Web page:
On June 23, the Supreme Court issued a monumental ruling on gun rights for the first time in more than a decade, striking down a century-old New York law which placed heavy restrictions on who could carry handguns in public.
The law required applicants for concealed carry permits to provide a special reason why they needed one, such as a specific threat to their safety. The court ruled that the requirement violates the Second Amendment right to bear arms, in a 6-3 decision with the conservative justices making up the majority.
Although the ruling struck down a specific New York law, several other states have similar laws on the books, and most states have some form of restrictions on who can obtain gun permits. That led to questions on social media about whether all state laws regarding permits for concealed carry are now overturned.
Did the Supreme Court overturn all state restrictions on concealed carry firearm permits?
No, the ruling did not overturn all state restrictions on concealed carry firearm permits.
WHAT WE FOUND
The case in question is called New York State Rifle & Pistol Association v. Bruen.
Several years ago, two men in the Albany area each applied for unrestricted licenses to carry handguns in public. Both men already had restricted licenses, meaning they could carry guns for specific purposes like target practice, but they wanted to be able to carry elsewhere for self-defense.
Before the recent Supreme Court ruling, to obtain such a permit, New Yorkers had to work in a list of legally-approved jobs, or demonstrate “proper cause” for carrying. New York courts have defined “proper cause” as “a special need for self-protection distinguishable from that of the general community.”
The state licensing officials denied the requests for unrestricted permits, finding the two men did not meet the “proper cause” standard. The men sued, but lower courts ruled against them.
The Supreme Court agreed to hear the case. The conservative majority has now ruled that New York’s permitting process interfered with its citizens Second Amendment right to bear arms by requiring people to pass a subjective standard in order to exercise that right.
“We know of no other constitutional right that an individual may exercise only after demonstrating to government officers some special need. That is not how the First Amendment works when it comes to unpopular speech or the free exercise of religion,” Justice Clarence Thomas wrote. “And it is not how the Second Amendment works when it comes to public carry for self defense.”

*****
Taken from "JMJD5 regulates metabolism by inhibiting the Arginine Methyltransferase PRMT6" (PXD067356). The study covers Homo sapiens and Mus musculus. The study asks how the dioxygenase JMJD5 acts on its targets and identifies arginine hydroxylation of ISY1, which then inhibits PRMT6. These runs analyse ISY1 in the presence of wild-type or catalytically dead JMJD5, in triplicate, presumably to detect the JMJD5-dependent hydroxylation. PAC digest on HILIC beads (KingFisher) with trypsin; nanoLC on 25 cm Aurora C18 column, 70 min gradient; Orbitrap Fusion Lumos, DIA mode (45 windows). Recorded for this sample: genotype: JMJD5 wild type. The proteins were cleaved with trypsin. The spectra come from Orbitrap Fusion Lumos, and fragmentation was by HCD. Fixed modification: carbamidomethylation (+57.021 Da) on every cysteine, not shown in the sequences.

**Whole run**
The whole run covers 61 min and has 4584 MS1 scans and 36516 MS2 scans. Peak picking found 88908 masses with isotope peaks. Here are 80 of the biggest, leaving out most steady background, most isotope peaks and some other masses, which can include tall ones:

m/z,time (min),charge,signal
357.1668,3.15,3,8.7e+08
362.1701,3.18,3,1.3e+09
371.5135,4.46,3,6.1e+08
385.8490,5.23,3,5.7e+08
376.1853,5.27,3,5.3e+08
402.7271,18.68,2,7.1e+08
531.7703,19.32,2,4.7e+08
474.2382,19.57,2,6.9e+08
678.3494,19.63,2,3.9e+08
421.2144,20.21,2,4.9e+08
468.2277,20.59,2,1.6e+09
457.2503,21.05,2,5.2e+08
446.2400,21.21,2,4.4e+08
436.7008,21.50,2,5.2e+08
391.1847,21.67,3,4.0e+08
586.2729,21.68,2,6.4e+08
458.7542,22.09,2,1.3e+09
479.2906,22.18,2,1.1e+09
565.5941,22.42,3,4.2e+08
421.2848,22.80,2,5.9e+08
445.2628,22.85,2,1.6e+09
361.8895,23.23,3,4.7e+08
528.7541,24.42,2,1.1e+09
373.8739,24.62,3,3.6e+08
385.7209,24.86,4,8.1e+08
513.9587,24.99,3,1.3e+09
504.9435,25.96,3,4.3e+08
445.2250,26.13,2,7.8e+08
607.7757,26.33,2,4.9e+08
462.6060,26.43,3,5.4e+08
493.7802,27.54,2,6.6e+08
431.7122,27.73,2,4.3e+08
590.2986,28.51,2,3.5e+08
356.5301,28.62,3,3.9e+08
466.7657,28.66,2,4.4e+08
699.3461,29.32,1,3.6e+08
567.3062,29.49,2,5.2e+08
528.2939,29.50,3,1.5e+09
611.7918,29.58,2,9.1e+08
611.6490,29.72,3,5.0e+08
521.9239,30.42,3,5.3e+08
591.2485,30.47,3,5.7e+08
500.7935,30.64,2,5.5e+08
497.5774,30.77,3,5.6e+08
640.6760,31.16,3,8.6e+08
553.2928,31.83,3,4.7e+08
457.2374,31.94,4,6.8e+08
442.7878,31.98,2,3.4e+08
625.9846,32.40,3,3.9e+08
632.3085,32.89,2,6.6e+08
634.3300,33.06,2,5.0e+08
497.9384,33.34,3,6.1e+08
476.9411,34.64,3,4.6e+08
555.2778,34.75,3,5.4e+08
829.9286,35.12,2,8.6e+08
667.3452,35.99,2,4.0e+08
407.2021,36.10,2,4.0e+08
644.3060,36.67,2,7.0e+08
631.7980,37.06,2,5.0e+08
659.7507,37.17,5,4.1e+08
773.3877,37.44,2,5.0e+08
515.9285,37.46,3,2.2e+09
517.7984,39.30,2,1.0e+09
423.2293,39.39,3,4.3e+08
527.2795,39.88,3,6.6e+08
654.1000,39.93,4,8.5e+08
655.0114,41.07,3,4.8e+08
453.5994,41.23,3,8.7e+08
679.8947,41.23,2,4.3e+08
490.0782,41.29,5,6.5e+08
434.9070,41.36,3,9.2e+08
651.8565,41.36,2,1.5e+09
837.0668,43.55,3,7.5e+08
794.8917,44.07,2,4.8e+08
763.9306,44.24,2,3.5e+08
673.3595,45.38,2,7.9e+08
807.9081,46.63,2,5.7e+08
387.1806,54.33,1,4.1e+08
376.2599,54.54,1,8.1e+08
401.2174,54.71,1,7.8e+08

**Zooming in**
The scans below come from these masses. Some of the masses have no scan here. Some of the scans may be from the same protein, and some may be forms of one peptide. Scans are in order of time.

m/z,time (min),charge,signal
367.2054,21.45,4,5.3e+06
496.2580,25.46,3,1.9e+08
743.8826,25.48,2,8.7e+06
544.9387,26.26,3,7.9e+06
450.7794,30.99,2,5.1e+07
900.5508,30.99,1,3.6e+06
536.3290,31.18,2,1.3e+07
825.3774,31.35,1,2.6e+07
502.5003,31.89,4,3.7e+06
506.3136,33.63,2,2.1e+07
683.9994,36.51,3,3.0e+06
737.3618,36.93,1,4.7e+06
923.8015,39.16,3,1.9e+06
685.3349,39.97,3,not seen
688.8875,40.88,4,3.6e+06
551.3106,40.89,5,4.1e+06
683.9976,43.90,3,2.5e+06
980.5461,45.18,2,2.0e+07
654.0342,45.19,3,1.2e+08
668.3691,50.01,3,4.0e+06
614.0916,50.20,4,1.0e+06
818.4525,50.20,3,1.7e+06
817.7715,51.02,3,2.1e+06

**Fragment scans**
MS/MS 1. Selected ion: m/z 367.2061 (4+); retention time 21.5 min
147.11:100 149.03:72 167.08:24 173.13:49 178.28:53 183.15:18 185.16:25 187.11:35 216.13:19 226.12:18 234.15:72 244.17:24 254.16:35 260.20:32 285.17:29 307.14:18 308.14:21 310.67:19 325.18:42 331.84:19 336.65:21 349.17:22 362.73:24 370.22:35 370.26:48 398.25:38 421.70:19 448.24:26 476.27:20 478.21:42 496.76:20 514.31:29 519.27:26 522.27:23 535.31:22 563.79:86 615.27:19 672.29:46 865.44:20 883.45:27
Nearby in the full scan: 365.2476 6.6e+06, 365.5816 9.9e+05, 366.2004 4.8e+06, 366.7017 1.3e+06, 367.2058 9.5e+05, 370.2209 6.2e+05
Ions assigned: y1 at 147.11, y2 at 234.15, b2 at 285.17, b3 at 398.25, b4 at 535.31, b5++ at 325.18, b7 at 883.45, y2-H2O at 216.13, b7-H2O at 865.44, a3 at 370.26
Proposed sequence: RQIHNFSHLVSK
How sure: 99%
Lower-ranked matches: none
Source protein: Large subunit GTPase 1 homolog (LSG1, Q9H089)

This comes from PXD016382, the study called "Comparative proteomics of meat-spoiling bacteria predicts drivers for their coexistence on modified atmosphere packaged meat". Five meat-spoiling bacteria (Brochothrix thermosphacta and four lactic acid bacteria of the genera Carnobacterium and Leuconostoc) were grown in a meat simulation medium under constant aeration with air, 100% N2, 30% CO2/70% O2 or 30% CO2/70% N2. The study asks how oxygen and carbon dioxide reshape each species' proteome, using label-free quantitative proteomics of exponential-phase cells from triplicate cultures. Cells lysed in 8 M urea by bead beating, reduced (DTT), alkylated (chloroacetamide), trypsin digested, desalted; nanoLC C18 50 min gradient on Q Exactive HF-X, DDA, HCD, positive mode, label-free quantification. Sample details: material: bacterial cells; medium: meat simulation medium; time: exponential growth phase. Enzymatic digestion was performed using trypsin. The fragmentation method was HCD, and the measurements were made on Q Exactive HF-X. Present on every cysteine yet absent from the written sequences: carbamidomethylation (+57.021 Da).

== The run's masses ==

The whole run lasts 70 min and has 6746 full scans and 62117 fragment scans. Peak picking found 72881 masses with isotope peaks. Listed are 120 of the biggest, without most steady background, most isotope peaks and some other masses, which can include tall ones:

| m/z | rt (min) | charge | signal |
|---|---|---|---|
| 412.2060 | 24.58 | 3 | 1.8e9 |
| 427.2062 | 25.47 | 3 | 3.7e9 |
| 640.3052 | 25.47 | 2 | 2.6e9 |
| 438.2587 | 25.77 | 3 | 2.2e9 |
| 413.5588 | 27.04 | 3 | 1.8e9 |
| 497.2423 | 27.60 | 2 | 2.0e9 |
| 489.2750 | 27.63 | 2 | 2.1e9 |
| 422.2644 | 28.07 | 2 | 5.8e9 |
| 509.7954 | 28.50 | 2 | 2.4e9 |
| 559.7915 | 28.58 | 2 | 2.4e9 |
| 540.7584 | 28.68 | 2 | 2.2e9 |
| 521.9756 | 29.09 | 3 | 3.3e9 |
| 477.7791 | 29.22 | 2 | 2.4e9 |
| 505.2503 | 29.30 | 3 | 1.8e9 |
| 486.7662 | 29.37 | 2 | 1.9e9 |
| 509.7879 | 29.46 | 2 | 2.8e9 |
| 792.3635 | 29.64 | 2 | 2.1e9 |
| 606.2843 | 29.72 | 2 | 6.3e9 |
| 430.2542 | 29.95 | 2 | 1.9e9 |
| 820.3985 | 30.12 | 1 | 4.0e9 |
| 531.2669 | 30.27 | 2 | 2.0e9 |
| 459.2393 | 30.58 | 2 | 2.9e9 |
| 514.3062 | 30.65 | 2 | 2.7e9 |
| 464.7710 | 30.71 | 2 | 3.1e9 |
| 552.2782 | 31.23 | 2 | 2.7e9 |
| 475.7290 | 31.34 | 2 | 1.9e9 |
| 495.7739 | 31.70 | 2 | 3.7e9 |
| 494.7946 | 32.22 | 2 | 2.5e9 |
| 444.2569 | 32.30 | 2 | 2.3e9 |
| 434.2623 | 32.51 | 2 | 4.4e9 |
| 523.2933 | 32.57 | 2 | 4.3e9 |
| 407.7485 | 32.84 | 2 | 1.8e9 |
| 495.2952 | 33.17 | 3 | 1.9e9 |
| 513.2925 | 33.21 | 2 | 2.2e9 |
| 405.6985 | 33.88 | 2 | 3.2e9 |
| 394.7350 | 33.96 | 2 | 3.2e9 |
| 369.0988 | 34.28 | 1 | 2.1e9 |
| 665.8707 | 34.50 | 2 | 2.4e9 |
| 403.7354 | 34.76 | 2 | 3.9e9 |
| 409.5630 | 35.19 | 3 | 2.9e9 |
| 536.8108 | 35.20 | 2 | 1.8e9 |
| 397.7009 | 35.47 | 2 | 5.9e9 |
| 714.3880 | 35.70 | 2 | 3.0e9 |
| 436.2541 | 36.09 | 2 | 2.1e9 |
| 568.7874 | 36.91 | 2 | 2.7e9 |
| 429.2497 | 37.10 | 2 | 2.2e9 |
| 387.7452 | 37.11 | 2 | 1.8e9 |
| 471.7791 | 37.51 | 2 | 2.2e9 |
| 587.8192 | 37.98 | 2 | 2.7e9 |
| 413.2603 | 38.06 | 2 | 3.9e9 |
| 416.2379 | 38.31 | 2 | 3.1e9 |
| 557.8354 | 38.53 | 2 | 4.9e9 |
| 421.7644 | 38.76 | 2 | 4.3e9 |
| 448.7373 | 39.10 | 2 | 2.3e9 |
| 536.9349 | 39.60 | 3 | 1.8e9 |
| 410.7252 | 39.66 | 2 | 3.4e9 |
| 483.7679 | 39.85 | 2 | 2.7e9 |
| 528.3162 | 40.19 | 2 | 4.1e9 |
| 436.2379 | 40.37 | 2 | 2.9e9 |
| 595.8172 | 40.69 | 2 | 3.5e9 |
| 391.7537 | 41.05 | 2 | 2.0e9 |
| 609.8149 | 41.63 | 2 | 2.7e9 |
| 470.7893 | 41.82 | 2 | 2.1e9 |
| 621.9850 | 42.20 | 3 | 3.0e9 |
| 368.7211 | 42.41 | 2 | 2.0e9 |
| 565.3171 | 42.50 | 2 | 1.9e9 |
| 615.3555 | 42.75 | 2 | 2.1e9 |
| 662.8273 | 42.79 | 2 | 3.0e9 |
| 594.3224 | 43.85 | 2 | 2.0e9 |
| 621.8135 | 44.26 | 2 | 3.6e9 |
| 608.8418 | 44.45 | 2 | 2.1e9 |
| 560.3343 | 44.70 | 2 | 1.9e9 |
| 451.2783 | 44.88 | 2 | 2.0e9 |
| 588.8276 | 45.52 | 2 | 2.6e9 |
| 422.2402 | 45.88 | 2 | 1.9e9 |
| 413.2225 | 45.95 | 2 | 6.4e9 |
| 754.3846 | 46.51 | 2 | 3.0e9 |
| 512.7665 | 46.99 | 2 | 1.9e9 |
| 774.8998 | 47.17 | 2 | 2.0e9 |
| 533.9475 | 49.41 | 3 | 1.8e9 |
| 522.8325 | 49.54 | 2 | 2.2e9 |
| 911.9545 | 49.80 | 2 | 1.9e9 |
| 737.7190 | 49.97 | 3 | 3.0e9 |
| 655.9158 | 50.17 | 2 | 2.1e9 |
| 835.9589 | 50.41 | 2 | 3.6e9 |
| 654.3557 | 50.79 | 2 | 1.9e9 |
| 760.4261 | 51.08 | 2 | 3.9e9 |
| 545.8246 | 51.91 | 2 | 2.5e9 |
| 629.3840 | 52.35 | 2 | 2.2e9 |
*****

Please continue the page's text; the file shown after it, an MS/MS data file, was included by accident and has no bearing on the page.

But the court made clear other requirements – ones it said are more objective – are constitutional and can remain.
It classified state restrictions into two groups: “shall-issue” and “may-issue.” Shall-issue laws require licensing officials to give permits to anyone who meets a list of criteria. May-issue laws leave the decision of whether to issue the permit up to licensing officials, even if the applicants meet all the objective criteria.
“Shall-issue regimes may require a license applicant to undergo fingerprinting, a background check, a mental health records check, and training in firearms handling and in laws regarding the use of force, among other possible requirements,” Justice Brett Kavanaugh explained in a concurring opinion.
“The 43 states that employ objective shall-issue licensing regimes for carrying handguns for self-defense may continue to do so. Likewise, the 6 states including New York potentially affected by today’s decision may continue to require licenses for carrying handguns for self-defense so long as those states employ objective licensing requirements like those used by the 43 shall-issue states.”
In other words, Kavanaugh made it clear that the vast majority of state laws for concealed carry can remain in place following the June 23 decision. However, several states will have to modify their existing laws to comply with the ruling, expanding the ability of millions of people to obtain concealed carry permits.